Jim Wares: The truth … really

Ilearned that if I were king, it would be a felony for a politician to knowingly lie. Now, I know everyone fibs now and again. But I ain’t saying they shouldn’t be allowed to lie to their spouses, their kids, their friends or business associates. As my wife says, “We each walk to our own graveyard.” If I were king, it would be a felony for them to lie to me.

I don’t imagine such a law would really have much effect on the amount of quality information I would get from a politician subject to such a law. I might hear more, “I can’t answer that.”s and “I really can’t answer that.”s. But this would be a blessing. Such a law would shield me from being subjected to all the smoke and mirrors, the malarkey, the long winded constructions of gibberish intended to obfuscate and obscure.

Twenty years ago Bill Clinton was impeached in the House of Representatives for lying. To be honest, when I think about this, I need to ruminate a moment before I can recall just what it was he was impeached for, that it was lying in a deposition concerning sexual misconduct he was being charged with. What I remember … what I will always remember … is that he came on television, pointed his finger and lied to me … “I did not have sexual relations with that woman …” But he wasn’t impeached for lying to me.

Lies are messy things. It’s not the lie itself that is the messiest thing. They get even messier when there are those who believe the lie. And when those who believe the lie, spread the lie, and more come to believe the lie, it’s no longer a lie … it becomes an alternate truth. How does a king declare an edict against truth, alternate or not?

I have participated in this, spreading a lie I believed to be truth. A couple of years ago someone posted a meme on my Facebook page. It was a picture of Donald Trump, on a television stage, being quoted as saying something butt-stupid. I reposted it. A friend of a friend of a Facebook friend commented that this was a lie; that Donald Trump didn’t say this.

Why, I was indignant. I’m not one to be spreading fake news. So I searched and searched through video after video of Donald Trump interviews until I found the one with Donald Trump wearing the exact same suit, the exact same tie on the exact same television set and was able to freeze the video and see the exact same still photo as the Facebook meme. And then I listened very carefully to the full interview. It was an interview from the early nineties. Oprah Winfrey. Donald Trump didn’t say anything like he was quoted as saying in the meme. It was a lie … and I believed it …and I spread it. Shame on me.

We lie for different reasons. According to an article in 2016 Journal of Intercultural Communication Research, thirty-one percent of the lies we tell are to secure personal or financial advantage. Twenty-two percent of the lies we tell are intended to cover up our failures and sins. By contrast, only seven percent of the lies we tell are altruistic or polite in nature … told to encourage or to avoid being rude. Two percent of our lies are pathological in nature. Four percent are told with the intent of hurting or damaging another.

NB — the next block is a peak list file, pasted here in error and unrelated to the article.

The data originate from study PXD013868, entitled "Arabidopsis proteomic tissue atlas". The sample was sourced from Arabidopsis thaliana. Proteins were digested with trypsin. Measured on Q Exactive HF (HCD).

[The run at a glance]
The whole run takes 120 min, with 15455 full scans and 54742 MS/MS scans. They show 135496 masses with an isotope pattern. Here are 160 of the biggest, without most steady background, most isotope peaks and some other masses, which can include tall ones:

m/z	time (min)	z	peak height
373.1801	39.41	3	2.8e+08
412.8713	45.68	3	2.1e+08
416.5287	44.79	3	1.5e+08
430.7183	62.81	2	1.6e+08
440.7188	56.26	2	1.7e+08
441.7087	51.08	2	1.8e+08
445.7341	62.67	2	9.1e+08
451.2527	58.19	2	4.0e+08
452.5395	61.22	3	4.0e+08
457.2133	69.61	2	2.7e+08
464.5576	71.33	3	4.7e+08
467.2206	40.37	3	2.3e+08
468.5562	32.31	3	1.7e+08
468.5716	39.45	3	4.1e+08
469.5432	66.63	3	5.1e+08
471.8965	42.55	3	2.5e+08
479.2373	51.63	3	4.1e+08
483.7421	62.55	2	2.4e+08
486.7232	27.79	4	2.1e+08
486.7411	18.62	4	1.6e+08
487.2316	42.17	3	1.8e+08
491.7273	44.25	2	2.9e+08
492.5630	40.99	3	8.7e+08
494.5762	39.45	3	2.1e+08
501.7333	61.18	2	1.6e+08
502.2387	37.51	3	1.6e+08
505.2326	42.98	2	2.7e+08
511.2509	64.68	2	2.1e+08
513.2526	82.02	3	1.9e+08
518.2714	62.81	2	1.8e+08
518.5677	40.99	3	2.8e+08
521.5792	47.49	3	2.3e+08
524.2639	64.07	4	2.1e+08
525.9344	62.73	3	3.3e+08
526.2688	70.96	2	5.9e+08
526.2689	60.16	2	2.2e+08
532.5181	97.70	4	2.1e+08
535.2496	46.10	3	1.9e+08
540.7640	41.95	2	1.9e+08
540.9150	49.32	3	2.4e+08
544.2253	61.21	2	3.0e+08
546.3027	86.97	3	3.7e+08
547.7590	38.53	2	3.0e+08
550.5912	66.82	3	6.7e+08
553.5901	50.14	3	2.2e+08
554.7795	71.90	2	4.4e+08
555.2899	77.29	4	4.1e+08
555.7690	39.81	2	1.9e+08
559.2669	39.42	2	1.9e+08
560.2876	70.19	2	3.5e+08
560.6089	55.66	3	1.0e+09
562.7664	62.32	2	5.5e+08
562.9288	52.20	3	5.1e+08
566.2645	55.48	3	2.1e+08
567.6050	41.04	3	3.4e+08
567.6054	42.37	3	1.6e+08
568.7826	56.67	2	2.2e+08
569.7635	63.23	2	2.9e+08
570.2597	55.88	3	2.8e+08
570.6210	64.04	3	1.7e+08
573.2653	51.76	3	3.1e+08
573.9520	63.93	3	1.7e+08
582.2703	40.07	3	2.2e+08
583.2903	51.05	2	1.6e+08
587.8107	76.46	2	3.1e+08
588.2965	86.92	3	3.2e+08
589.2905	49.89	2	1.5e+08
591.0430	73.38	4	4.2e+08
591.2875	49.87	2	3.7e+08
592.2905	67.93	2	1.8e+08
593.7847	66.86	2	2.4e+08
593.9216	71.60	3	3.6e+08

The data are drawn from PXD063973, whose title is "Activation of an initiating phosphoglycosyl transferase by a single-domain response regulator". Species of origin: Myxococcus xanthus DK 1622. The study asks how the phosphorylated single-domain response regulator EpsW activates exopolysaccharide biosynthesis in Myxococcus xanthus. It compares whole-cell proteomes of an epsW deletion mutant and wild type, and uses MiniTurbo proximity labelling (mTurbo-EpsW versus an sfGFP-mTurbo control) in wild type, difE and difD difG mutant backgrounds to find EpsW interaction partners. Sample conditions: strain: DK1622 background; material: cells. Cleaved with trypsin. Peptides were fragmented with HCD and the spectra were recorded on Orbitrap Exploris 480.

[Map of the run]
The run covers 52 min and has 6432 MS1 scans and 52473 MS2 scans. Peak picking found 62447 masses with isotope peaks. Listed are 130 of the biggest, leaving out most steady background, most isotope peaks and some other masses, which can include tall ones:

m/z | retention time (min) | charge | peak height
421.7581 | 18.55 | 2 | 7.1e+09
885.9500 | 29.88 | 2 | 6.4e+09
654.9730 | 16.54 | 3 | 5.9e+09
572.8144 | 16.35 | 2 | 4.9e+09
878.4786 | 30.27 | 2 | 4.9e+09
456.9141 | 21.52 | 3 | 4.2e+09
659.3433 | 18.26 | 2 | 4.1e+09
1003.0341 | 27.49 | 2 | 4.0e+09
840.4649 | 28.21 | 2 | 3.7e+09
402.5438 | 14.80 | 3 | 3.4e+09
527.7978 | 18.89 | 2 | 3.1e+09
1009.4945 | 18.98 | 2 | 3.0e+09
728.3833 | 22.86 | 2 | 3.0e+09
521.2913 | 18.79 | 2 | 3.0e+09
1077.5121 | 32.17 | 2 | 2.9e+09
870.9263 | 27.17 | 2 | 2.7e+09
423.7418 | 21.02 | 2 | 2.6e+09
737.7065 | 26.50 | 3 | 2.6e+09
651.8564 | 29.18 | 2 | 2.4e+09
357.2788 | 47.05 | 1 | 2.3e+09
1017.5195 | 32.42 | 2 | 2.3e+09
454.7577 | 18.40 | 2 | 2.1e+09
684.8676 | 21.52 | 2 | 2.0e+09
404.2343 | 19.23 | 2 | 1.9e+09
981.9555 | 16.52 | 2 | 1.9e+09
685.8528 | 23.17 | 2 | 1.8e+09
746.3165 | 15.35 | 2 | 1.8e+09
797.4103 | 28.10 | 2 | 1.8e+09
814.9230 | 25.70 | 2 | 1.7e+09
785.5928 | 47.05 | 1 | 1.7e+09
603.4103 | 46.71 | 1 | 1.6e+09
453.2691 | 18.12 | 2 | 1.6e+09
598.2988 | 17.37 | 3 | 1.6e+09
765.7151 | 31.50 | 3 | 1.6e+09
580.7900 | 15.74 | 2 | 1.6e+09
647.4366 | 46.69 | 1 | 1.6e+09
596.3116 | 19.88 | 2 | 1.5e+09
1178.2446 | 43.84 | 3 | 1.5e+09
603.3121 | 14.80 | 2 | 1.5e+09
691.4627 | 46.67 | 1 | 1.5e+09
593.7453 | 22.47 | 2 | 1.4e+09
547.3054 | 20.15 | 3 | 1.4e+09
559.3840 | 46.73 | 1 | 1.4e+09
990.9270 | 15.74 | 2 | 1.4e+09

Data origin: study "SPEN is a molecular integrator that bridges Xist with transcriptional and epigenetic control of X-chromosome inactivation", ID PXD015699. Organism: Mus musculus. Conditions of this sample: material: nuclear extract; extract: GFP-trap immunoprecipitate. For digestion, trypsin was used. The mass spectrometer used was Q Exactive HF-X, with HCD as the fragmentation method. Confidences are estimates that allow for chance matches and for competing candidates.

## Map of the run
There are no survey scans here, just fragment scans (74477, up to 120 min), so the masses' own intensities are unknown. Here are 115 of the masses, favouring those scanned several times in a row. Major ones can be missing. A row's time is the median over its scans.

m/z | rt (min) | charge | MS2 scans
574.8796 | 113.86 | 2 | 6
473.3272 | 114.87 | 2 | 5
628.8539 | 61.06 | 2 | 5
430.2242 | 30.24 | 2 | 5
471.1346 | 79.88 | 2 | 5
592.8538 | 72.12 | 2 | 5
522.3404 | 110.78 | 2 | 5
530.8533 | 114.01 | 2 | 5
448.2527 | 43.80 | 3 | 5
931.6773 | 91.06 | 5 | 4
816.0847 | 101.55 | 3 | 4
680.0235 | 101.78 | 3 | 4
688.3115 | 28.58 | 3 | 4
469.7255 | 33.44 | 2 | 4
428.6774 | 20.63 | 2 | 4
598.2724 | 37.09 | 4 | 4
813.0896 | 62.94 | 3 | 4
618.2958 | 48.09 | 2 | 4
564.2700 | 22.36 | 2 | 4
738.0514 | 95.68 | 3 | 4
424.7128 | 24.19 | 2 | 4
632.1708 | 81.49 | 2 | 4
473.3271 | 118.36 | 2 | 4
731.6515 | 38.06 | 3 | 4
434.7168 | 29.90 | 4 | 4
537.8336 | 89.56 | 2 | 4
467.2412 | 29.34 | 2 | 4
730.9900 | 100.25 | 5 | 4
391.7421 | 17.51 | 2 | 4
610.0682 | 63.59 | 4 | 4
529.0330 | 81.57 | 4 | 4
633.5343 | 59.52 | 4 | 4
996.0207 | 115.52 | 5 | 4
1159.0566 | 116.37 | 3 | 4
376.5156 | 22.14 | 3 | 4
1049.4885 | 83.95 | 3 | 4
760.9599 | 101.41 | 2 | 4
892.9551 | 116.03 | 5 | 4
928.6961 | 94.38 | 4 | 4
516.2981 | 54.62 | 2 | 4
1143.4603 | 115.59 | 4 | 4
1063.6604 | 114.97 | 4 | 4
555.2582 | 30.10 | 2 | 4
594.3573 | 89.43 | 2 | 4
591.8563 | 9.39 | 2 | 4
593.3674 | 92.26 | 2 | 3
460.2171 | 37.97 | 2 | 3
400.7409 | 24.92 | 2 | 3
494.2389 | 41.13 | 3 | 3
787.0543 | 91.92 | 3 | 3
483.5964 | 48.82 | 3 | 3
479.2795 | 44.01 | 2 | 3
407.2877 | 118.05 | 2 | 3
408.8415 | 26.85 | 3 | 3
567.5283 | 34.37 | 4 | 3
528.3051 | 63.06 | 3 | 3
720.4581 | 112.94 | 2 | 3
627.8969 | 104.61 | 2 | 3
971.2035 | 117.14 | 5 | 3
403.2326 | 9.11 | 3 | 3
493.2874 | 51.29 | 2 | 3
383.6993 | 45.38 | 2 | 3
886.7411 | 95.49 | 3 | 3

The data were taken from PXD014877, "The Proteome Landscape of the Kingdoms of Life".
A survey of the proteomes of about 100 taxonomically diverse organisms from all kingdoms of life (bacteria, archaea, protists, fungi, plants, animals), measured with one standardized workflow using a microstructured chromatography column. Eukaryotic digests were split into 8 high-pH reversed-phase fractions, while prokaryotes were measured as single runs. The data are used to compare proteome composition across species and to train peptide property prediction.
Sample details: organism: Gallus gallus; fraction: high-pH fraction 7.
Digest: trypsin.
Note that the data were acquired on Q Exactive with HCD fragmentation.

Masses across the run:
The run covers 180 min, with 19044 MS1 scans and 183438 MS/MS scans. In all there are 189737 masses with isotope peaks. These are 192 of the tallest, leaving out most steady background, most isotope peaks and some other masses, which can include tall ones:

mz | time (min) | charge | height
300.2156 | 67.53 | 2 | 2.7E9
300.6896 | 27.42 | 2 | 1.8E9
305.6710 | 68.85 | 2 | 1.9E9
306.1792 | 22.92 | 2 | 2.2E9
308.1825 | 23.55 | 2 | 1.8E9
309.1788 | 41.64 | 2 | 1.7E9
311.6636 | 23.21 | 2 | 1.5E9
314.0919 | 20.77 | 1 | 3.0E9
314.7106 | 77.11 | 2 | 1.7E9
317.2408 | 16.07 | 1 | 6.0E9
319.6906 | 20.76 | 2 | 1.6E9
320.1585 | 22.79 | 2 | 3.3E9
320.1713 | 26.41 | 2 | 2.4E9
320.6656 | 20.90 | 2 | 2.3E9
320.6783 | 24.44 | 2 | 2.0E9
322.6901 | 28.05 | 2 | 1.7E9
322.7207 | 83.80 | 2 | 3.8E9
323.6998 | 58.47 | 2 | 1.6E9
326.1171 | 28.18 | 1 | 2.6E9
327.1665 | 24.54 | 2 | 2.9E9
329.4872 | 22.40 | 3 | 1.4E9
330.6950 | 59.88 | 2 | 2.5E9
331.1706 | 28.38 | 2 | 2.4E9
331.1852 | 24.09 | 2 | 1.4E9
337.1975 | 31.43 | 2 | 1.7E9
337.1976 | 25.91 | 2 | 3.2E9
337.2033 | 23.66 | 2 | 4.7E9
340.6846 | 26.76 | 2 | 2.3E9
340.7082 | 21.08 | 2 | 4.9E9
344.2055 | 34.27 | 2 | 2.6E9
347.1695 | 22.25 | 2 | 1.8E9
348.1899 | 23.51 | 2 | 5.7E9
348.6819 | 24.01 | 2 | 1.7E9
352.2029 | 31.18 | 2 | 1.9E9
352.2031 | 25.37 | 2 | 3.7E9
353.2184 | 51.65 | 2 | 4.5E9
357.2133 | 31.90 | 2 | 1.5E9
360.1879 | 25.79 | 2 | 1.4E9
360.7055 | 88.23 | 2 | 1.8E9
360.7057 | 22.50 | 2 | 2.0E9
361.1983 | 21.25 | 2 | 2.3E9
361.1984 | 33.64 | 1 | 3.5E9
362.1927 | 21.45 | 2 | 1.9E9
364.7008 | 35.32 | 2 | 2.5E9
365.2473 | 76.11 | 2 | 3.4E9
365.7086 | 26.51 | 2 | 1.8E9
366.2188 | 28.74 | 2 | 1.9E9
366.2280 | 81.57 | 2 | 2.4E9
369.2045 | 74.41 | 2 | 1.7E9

It’s not the reasons we lie I find so fascinating. It’s that we believe lies. Researchers believe we so easily believe lies because our ability to lie makes believing lies seem so natural…like the lie fits. But that’s just what researchers believe … don’t know if it’s true … maybe they’re lying.

We believe the things that validate us … the things that spit shine our self-image.Once believed, lies are hard things to shake because they become part of our reality even if our reality isn’t all that real. It doesn’t really matter. As long as the lie remains un-assaulted, we may live happily in our un-real reality and all is well. I reposted the Donald Trump meme because it reinforced what I already believed to be true. Discovering the meme to be a lie didn’t tear down my beliefs but it did force me evaluate their foundations.

From childhood, believing lies has always been an easy thing; Easter bunnies, tooth fairies and Santa Clause, all lies that enhance our child-like realities, lies we all at one time wanted to believe. The truth just wouldn’t be as much fun. But we outgrow such lies.

Questioning our beliefs is sometimes a hard thing, a sometimes traumatic thing, often a humbling thing. Though questioning our beliefs is always …always … a rewarding thing.

If we question our beliefs, scrutinize our realities, and in the end they remain standing, we strengthen ourselves, we lend fidelity and integrity to our beliefs. And if we question our beliefs, scrutinize our realities, and in the end they fall … good … well they should.

Failing to question our beliefs and scrutinize our realities may allow us to live in bliss but it is the sort of bliss only found in ignorance.

Now that I have thought about this, now that I have questioned myself, I have changed my mind. See! It works! If I were king I would not make it a felony for a politician to lie to me. God bless him, he may not even know he is lying, he may not have ever mustered the courage to challenge his own beliefs. If I were king, I would make it a felony for a citizen to go through life never questioning the politician … or the columnist for that matter. This is all I have learned today.


James Wares lives in Marshalltown and can be reached at whatjimhaslearnedtoday@yahoo.com